Raspberry Pi Temperature and Light Sensor



2 x DS18B20, 2 x 4.7k resistor

The DS18B20 is a rather useful sensor because you can read more than one of them using the same GPIO pin. The Raspberry Pi is able to recognise the input from each separate sensor. This system is called “1-wire”, although the sensor still needs power and GND connections.

Breadboarding Basics.

The way a breadboard works is like this…

There are red and blue rails for power (+ve, red) and ground (-ve, blue). All wires plugged into those rails are connected together, as shown by the red and blue wires on the left hand side. Most breadboards have two sets of power rails, allowing you to power different parts of a circuit with different voltages.

Raspberry Pi Temperature and Light SensorOn the main part of the breadboard you have rows of connections with a gap in the middle. The two sides are not connected to each other. Anything you connect to a row on one side is connected to all the other wires in that row on that side (as shown by yellow and green wires).

So if you plug something into position A1, it’s connected to B1, C1, D1 and E1 as well, but it’s not connected to the other side (F1-J1).

Anything you plug into F3 is connected to G3, H3, I3 and J3.

The DS18B20 sensor has three pins which are connected as follows:

  • Pin 1 connects to GND
  • Pin 2 connects to GPIO4 on the Raspberry Pi
  • Pin 3 connects to the 3.3V supply (3V3) from the Pi

The circuit is connected as in the diagram. A 4.7kO resistor is connected across pins 2 and 3 of the sensor. GPIO4 connects to sensor pin 2. Sensor pin 1 connects to GND. Sensor pin 3 connects to 3V3.

The 3V3 and GND wires could be connected directly to the sensor pins, but we’re using the breadboard power (red) and GND (blue) rails because this makes it easier to add more sensors later.

Reading the temperature with the Raspberry Pi

Check you circuit is wired correctly and the Raspbian SD card is in the Raspberry Pi, then power up the Pi.

Login, using pi as the login id and raspberry as password, then type…

sudo python dstemp.py

The first time you run, it will load the drivers, which takes a few seconds. Then you should see a temperature readout updated every couple of seconds.

Manipulating the sensor

Four easy ways to make the readout change:

• If you put your finger on the sensor, the temperature readout will slowly rise.

• If you breathe hot air on it, it will rise a bit faster.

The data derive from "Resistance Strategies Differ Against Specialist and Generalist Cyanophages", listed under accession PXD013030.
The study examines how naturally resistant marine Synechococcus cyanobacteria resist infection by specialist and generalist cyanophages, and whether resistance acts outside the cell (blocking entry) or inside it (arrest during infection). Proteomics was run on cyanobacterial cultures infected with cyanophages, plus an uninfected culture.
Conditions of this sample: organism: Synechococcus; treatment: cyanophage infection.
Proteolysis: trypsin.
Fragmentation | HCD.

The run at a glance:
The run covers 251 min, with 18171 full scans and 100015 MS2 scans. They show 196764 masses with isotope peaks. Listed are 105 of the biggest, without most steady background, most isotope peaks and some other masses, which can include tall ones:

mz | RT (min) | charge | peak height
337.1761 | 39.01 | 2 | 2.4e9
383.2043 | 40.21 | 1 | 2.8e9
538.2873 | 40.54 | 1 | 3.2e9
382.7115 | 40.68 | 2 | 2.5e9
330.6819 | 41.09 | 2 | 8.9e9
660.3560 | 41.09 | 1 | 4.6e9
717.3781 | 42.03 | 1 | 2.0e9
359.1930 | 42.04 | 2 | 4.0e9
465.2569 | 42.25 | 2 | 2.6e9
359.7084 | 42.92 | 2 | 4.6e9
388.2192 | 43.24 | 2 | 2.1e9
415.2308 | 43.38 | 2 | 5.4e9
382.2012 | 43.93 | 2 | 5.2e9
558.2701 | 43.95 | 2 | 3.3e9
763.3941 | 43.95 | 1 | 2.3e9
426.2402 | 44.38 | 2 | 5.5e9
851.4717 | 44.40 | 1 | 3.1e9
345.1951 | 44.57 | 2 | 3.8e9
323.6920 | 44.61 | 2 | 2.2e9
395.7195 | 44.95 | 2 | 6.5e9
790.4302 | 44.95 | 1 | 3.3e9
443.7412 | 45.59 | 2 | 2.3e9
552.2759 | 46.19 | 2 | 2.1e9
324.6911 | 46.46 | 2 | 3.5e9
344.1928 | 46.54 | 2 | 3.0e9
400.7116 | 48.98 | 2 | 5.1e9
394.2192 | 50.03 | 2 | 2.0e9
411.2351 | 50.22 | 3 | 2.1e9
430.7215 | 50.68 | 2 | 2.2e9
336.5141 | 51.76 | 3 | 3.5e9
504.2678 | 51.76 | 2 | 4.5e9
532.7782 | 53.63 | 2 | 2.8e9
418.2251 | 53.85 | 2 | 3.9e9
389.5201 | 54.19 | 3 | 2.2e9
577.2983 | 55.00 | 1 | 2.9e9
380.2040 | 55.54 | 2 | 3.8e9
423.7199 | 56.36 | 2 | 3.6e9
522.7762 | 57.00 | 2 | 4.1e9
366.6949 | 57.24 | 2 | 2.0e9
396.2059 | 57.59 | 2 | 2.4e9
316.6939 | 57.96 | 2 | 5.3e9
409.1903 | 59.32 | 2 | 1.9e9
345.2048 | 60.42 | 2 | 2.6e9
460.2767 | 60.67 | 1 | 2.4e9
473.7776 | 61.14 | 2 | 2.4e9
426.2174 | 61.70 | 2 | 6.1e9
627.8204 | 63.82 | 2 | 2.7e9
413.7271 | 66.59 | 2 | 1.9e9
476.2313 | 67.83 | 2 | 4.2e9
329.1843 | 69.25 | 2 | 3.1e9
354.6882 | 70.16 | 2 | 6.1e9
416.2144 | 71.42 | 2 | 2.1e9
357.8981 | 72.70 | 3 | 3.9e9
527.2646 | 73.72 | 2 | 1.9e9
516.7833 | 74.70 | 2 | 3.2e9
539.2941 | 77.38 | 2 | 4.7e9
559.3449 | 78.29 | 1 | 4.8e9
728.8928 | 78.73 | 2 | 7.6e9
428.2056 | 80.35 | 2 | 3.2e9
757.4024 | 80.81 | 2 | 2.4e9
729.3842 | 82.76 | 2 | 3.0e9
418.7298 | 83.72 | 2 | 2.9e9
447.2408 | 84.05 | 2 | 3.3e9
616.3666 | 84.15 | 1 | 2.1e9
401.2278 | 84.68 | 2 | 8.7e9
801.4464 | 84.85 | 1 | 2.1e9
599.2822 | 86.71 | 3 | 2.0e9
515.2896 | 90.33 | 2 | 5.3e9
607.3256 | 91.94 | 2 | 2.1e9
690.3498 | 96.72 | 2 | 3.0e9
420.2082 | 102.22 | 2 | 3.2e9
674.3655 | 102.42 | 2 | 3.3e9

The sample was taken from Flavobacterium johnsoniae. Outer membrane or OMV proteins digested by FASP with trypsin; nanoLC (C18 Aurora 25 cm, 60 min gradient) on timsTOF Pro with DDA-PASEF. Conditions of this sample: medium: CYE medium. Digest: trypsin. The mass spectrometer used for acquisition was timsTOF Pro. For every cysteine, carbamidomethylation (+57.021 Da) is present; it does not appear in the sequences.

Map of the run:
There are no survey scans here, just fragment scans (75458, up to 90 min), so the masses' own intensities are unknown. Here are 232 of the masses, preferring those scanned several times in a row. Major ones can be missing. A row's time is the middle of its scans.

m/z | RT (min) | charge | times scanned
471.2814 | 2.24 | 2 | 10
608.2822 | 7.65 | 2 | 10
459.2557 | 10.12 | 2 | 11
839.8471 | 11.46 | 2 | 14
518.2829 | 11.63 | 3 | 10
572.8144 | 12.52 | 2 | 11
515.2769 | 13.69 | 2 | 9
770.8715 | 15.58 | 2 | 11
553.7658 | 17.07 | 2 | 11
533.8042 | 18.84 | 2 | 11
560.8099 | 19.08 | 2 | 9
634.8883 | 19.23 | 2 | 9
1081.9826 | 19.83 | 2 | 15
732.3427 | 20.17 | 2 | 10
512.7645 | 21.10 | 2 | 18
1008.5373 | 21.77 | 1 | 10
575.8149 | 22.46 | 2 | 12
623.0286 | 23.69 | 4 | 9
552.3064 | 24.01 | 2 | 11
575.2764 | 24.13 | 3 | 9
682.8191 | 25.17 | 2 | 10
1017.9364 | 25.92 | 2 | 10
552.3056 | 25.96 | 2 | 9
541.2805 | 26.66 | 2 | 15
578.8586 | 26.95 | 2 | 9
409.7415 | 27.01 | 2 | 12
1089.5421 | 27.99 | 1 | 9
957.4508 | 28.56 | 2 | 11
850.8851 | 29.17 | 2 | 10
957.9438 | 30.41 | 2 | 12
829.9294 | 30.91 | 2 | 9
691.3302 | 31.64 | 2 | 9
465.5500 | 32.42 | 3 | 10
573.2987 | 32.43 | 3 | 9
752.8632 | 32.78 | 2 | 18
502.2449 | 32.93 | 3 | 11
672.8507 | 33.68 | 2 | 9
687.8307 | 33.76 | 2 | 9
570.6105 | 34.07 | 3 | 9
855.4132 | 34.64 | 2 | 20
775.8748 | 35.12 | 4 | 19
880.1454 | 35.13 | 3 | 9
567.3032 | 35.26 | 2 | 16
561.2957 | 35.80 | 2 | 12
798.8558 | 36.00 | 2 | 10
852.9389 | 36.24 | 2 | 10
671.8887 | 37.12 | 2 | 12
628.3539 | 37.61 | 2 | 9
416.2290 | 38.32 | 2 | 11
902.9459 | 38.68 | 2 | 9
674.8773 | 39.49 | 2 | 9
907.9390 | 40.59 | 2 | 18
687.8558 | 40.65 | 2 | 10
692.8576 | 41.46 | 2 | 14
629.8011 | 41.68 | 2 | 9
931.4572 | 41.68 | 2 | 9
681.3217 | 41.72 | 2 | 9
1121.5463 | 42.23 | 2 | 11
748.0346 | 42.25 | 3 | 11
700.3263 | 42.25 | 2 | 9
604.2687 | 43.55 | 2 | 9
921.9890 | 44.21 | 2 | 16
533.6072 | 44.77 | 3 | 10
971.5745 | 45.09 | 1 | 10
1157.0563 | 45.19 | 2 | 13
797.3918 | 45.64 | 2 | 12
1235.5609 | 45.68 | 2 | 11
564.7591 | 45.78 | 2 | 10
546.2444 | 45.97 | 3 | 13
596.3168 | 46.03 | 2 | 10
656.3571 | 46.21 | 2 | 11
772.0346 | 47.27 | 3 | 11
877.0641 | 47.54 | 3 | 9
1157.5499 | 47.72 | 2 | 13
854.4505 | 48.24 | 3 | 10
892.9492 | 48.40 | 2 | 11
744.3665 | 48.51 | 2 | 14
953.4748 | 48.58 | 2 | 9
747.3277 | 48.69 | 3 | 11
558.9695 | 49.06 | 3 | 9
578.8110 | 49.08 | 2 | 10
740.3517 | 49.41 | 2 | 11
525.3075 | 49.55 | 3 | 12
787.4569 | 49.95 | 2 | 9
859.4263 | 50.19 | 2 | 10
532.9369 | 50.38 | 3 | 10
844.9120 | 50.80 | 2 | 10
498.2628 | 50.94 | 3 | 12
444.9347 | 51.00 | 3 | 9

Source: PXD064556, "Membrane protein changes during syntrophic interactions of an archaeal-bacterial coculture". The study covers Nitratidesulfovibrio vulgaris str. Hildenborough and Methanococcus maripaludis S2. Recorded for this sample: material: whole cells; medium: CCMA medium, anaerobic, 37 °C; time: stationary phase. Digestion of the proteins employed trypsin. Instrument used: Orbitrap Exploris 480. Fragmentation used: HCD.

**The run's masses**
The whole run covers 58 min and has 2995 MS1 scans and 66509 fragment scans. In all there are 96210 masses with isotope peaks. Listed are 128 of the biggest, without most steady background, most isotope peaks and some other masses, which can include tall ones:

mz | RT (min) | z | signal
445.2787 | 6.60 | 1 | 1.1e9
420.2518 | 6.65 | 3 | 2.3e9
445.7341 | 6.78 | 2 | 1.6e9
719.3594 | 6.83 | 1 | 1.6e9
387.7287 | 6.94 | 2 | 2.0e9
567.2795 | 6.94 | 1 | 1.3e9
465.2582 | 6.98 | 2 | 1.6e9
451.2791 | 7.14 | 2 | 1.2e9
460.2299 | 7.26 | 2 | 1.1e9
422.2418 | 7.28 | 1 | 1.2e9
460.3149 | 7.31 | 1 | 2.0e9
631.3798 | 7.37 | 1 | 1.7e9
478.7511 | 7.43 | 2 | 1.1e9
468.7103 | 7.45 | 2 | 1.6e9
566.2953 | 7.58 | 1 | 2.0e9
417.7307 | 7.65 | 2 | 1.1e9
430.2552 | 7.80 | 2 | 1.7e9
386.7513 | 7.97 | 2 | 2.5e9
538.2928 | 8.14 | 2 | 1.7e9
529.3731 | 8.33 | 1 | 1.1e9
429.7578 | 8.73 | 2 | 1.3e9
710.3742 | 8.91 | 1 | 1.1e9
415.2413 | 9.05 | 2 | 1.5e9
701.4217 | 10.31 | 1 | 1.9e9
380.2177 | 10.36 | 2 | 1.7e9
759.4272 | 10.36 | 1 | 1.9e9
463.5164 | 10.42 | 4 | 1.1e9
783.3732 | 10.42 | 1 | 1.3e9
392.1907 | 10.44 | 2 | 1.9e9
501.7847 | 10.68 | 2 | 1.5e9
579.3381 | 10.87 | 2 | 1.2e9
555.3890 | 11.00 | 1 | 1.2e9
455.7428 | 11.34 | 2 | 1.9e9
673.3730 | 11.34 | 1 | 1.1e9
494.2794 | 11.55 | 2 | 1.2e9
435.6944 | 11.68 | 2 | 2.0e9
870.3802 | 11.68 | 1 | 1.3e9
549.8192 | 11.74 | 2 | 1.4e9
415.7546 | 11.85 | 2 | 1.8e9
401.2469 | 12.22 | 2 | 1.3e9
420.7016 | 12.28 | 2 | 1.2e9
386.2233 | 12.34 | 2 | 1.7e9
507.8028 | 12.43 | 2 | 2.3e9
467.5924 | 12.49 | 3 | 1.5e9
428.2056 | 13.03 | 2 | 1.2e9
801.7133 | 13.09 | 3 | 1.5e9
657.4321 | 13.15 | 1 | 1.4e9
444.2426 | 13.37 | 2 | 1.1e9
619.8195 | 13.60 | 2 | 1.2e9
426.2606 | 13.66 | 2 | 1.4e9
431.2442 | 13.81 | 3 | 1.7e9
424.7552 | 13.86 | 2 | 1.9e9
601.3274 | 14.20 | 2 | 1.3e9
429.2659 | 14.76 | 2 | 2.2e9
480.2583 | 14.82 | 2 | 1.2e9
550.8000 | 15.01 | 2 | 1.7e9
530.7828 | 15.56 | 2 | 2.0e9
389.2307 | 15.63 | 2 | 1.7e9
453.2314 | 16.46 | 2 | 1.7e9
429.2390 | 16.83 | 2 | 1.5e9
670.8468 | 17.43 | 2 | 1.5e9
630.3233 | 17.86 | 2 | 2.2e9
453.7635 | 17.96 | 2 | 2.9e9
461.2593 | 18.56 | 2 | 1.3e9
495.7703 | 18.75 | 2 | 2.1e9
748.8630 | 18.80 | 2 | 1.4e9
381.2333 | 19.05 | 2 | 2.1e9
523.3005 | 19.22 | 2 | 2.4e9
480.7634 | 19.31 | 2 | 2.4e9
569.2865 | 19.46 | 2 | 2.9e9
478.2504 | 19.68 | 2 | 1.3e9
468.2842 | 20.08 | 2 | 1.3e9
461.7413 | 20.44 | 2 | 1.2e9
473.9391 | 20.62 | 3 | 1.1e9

• If you blast it with a hair-dryer it will go much higher, much faster, and stay high for longer.

• An ice cube wrapped in kitchen paper can quickly make the temperature readout go down.

Every once in a while the program reminds you how to exit (CTRL+C).
When you’ve finished with that, it’s time to add another sensor.

This could easily be used, with longer wires, to form the basis of a temperature control system or a weather station showing indoor and outdoor temperatures.

Add another sensor.

It’s best to do wiring with the Pi powered down, so shut it down by typing

sudo halt

After about 10-20 seconds the LEDs on the Pi stop blinking and you can pull out the power lead.

Now we need to add another sensor to our breadboard circuit. No need to change what we already did, we’re just adding a sensor, a resistor and three wires.

Notice that a wire connects the middle pin of each sensor. These are both read from the same pin (GPIO4) on the Raspberry Pi.

Once your circuit is correct, power up the Pi again, Login, using pi as the login id and raspberry as password, then type…

Raspberry Pi Temperature and Light Sensor

sudo python dstemp.py

This time, after loading the drivers, it should show you the readout from both sensors.

You can manipulate them as before to prove that they are working independently. You might occasionally get the odd spurious reading (e.g. 0.06) but usually it will only be a one-off.

Add an indicator ledNow let’s add an indicator led that will light up when sensor 1 reads a temperature above 25 °°C (should be possible with a few hot breaths).

It’s advisable to power down the pi again at this point, as before.

We need to add:

• a female to male jumper wire from GPIO 24 to led positive (long leg)

• an LED

• a 47 O resistor from led negative (flat side) to the GND rail (blue)


For more detail: Raspberry Pi Temperature and Light Sensor

About The Author

Ibrar Ayyub

I am an experienced technical writer holding a Master's degree in computer science from BZU Multan, Pakistan University. With a background spanning various industries, particularly in home automation and engineering, I have honed my skills in crafting clear and concise content. Proficient in leveraging infographics and diagrams, I strive to simplify complex concepts for readers. My strength lies in thorough research and presenting information in a structured and logical format.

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